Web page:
For the first time, scientists have found that a bizarre subatomic “quasiparticle,” called a skyrmion, that’s capable of reproducing itself in an unusual way.
A skyrmion is considered a quasiparticle because it acts like a subatomic particle in many ways, but doesn’t have any mass. In an experiment probing how skyrmions are formed that was published in the journal NANO Letters, a team from the U.S. Department of Energy’s Ames Laboratory learned that they actually split in two and reproduce — not unlike a biological cell.
Skyrmions are packets of energy and magnetic forces that self-arrange into patterns resembling the tightly-arranged atoms inside a crystal. Physicists have speculated that manipulating them could lead to breakthroughs in data storage and transfer technology, but there are a lot of remaining questions that would need to be solved.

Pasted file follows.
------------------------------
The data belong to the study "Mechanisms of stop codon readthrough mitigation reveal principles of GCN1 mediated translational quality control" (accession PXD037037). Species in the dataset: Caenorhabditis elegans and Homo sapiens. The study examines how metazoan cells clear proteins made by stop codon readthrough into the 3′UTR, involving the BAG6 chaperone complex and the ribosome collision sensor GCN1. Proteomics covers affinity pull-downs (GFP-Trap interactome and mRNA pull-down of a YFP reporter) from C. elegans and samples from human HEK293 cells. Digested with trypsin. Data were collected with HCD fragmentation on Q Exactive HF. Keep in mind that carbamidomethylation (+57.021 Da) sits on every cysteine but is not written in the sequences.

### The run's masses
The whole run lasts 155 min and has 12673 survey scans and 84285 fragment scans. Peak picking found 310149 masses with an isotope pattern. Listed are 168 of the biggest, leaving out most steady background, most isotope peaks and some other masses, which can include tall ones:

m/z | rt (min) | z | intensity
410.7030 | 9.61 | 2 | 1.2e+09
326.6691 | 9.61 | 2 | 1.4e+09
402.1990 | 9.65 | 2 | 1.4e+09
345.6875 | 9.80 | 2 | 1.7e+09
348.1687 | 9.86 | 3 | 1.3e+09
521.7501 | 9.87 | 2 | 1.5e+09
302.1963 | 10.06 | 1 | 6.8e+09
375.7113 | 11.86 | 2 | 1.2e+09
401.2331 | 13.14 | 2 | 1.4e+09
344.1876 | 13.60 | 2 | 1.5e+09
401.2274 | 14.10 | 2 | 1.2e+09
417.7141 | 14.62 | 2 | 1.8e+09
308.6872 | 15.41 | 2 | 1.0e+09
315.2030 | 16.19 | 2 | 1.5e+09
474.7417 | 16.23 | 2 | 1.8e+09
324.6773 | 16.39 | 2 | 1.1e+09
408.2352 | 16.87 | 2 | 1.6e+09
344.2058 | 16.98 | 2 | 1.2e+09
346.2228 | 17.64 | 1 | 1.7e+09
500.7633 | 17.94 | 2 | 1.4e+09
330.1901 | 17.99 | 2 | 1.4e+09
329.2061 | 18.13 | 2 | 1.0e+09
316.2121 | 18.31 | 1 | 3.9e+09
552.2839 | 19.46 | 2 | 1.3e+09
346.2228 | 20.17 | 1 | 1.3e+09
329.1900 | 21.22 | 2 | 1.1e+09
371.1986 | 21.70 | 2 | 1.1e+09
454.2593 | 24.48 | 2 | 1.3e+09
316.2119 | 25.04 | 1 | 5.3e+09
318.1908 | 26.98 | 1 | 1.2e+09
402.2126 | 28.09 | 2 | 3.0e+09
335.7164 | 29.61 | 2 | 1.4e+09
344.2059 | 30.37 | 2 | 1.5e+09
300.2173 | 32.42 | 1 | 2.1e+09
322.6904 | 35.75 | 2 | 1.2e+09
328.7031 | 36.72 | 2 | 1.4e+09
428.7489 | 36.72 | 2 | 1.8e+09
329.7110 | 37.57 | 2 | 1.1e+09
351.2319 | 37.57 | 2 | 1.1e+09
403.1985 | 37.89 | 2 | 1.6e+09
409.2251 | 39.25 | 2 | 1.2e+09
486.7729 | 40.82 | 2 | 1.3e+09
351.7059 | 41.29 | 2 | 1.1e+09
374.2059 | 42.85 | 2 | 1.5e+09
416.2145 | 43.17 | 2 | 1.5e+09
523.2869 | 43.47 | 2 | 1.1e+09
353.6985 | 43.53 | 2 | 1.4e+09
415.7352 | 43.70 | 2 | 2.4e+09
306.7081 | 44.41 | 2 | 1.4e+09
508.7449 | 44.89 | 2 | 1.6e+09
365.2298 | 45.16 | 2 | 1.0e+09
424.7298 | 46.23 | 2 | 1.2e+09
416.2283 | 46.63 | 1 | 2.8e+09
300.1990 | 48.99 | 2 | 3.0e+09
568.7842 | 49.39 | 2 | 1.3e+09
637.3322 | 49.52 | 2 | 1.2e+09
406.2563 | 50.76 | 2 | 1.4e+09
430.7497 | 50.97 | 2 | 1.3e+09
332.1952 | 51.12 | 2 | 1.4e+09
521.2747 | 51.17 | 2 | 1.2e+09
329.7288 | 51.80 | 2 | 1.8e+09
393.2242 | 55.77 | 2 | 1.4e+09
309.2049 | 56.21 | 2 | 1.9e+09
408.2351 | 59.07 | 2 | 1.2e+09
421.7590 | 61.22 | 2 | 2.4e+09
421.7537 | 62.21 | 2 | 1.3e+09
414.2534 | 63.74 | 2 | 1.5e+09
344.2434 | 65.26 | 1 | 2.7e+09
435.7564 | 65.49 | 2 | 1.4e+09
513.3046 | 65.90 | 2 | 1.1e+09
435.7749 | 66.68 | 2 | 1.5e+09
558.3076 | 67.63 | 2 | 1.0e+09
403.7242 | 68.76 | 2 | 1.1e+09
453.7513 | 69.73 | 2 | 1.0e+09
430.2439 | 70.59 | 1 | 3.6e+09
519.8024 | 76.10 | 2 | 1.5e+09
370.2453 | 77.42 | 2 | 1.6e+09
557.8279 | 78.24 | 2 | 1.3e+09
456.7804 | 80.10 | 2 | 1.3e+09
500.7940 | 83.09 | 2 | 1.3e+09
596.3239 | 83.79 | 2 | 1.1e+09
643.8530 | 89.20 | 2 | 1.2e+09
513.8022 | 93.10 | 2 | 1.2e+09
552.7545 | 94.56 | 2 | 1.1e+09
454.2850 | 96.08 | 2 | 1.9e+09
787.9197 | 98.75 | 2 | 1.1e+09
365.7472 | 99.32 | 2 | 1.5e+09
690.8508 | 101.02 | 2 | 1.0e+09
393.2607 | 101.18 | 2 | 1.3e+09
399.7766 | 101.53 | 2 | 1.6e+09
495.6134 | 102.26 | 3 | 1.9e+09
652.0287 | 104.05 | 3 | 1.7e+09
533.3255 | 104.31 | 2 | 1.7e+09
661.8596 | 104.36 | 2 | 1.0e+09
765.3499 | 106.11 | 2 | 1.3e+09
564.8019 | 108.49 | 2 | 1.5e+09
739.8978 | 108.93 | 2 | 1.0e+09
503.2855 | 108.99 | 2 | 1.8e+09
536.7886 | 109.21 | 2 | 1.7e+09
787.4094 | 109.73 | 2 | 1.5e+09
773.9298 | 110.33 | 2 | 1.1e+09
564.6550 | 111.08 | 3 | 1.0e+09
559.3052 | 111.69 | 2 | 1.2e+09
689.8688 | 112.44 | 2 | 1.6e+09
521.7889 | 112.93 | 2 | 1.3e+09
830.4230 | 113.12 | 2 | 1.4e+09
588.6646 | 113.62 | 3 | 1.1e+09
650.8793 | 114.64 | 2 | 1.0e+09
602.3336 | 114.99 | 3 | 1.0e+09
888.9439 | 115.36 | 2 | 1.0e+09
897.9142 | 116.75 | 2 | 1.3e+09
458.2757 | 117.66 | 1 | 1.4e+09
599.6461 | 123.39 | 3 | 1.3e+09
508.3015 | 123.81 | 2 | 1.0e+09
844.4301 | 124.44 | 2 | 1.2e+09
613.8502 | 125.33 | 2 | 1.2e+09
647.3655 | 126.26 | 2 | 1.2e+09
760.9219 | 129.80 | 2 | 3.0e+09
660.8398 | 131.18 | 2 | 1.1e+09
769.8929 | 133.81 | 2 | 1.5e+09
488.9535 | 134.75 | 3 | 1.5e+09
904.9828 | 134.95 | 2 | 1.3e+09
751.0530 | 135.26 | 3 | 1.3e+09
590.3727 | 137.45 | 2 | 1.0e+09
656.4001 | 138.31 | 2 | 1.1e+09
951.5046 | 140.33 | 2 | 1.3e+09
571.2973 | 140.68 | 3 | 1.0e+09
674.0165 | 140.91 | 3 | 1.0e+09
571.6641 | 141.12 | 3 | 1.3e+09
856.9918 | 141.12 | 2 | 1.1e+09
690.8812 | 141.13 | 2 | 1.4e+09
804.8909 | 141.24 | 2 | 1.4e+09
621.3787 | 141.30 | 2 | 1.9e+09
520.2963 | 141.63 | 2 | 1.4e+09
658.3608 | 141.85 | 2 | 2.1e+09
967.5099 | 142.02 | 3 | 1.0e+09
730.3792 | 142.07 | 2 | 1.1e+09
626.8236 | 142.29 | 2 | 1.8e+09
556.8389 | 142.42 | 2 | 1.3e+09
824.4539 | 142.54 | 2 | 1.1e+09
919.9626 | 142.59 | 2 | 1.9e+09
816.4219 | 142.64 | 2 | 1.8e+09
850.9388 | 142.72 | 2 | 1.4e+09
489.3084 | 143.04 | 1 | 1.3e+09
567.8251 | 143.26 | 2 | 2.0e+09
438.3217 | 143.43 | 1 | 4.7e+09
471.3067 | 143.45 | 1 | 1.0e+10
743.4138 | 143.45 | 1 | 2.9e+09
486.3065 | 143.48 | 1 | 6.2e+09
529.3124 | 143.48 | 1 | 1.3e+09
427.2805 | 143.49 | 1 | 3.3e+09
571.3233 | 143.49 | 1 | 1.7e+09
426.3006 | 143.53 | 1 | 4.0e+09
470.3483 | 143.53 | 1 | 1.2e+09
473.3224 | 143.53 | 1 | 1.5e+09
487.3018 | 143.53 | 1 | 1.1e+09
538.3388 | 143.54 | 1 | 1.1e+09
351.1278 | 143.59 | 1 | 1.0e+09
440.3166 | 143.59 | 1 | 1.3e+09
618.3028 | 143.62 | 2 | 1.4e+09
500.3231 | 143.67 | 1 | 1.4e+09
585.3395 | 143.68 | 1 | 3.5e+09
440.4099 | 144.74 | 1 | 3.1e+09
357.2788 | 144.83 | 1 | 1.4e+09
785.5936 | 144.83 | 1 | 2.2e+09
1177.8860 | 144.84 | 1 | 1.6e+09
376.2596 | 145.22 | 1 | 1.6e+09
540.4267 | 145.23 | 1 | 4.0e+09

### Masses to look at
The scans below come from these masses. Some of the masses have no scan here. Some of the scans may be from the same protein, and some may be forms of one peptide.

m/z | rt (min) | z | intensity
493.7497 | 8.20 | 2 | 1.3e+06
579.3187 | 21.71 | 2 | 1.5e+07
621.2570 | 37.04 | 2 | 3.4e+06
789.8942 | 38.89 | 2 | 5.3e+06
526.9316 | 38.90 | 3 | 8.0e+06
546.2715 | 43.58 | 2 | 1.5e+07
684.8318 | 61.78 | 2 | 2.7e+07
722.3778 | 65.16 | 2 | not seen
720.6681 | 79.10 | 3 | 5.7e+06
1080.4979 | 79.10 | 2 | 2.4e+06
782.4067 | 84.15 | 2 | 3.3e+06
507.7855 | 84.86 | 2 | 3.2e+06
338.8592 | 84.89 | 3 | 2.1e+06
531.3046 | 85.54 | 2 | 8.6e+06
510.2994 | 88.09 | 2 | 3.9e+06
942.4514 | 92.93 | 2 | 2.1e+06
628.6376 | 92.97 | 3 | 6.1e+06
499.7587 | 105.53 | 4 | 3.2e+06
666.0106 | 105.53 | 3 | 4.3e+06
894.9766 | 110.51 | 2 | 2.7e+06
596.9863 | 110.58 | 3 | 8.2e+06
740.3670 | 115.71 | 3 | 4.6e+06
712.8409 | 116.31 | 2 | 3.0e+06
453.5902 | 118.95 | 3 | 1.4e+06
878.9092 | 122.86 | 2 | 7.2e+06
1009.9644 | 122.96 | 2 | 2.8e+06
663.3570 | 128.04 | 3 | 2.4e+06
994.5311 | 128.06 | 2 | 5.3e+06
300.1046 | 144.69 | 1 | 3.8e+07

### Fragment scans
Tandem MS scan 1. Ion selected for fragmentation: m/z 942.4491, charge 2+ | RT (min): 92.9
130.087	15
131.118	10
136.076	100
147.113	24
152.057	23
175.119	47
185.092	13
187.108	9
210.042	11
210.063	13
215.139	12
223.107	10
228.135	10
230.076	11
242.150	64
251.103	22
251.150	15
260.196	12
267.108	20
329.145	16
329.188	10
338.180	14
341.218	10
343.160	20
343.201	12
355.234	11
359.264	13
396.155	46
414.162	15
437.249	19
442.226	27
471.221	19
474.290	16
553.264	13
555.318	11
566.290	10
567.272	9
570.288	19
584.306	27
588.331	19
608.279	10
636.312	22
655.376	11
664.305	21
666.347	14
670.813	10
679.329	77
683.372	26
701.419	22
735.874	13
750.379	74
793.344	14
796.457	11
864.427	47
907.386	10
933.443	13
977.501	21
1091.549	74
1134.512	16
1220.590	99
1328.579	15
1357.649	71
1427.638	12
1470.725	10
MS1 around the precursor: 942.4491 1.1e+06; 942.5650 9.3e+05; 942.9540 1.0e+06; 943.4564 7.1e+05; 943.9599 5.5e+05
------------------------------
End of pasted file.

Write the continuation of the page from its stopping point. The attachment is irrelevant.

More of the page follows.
“In order to integrate skyrmions into future devices, science must have an accurate understanding of their formation mechanism,” Ames researcher Lin Zhou said in a press release.
Skyrmion structures can grow through an additive process, in which their crystalline pattern expands outward as new skyrmions are formed, according to the study.
But it’s actually preferred — energetically favorable at the nanoscale level — for them to split in two and self-repair, an unprecedented parallel between particle physics and cellular biology.
READ MORE: Researchers discover skyrmions can split like biological cells [Ames Laboratory]
More on subatomic particles: Physicists Are Crashing Matter Into Antimatter To Hunt for a New Boson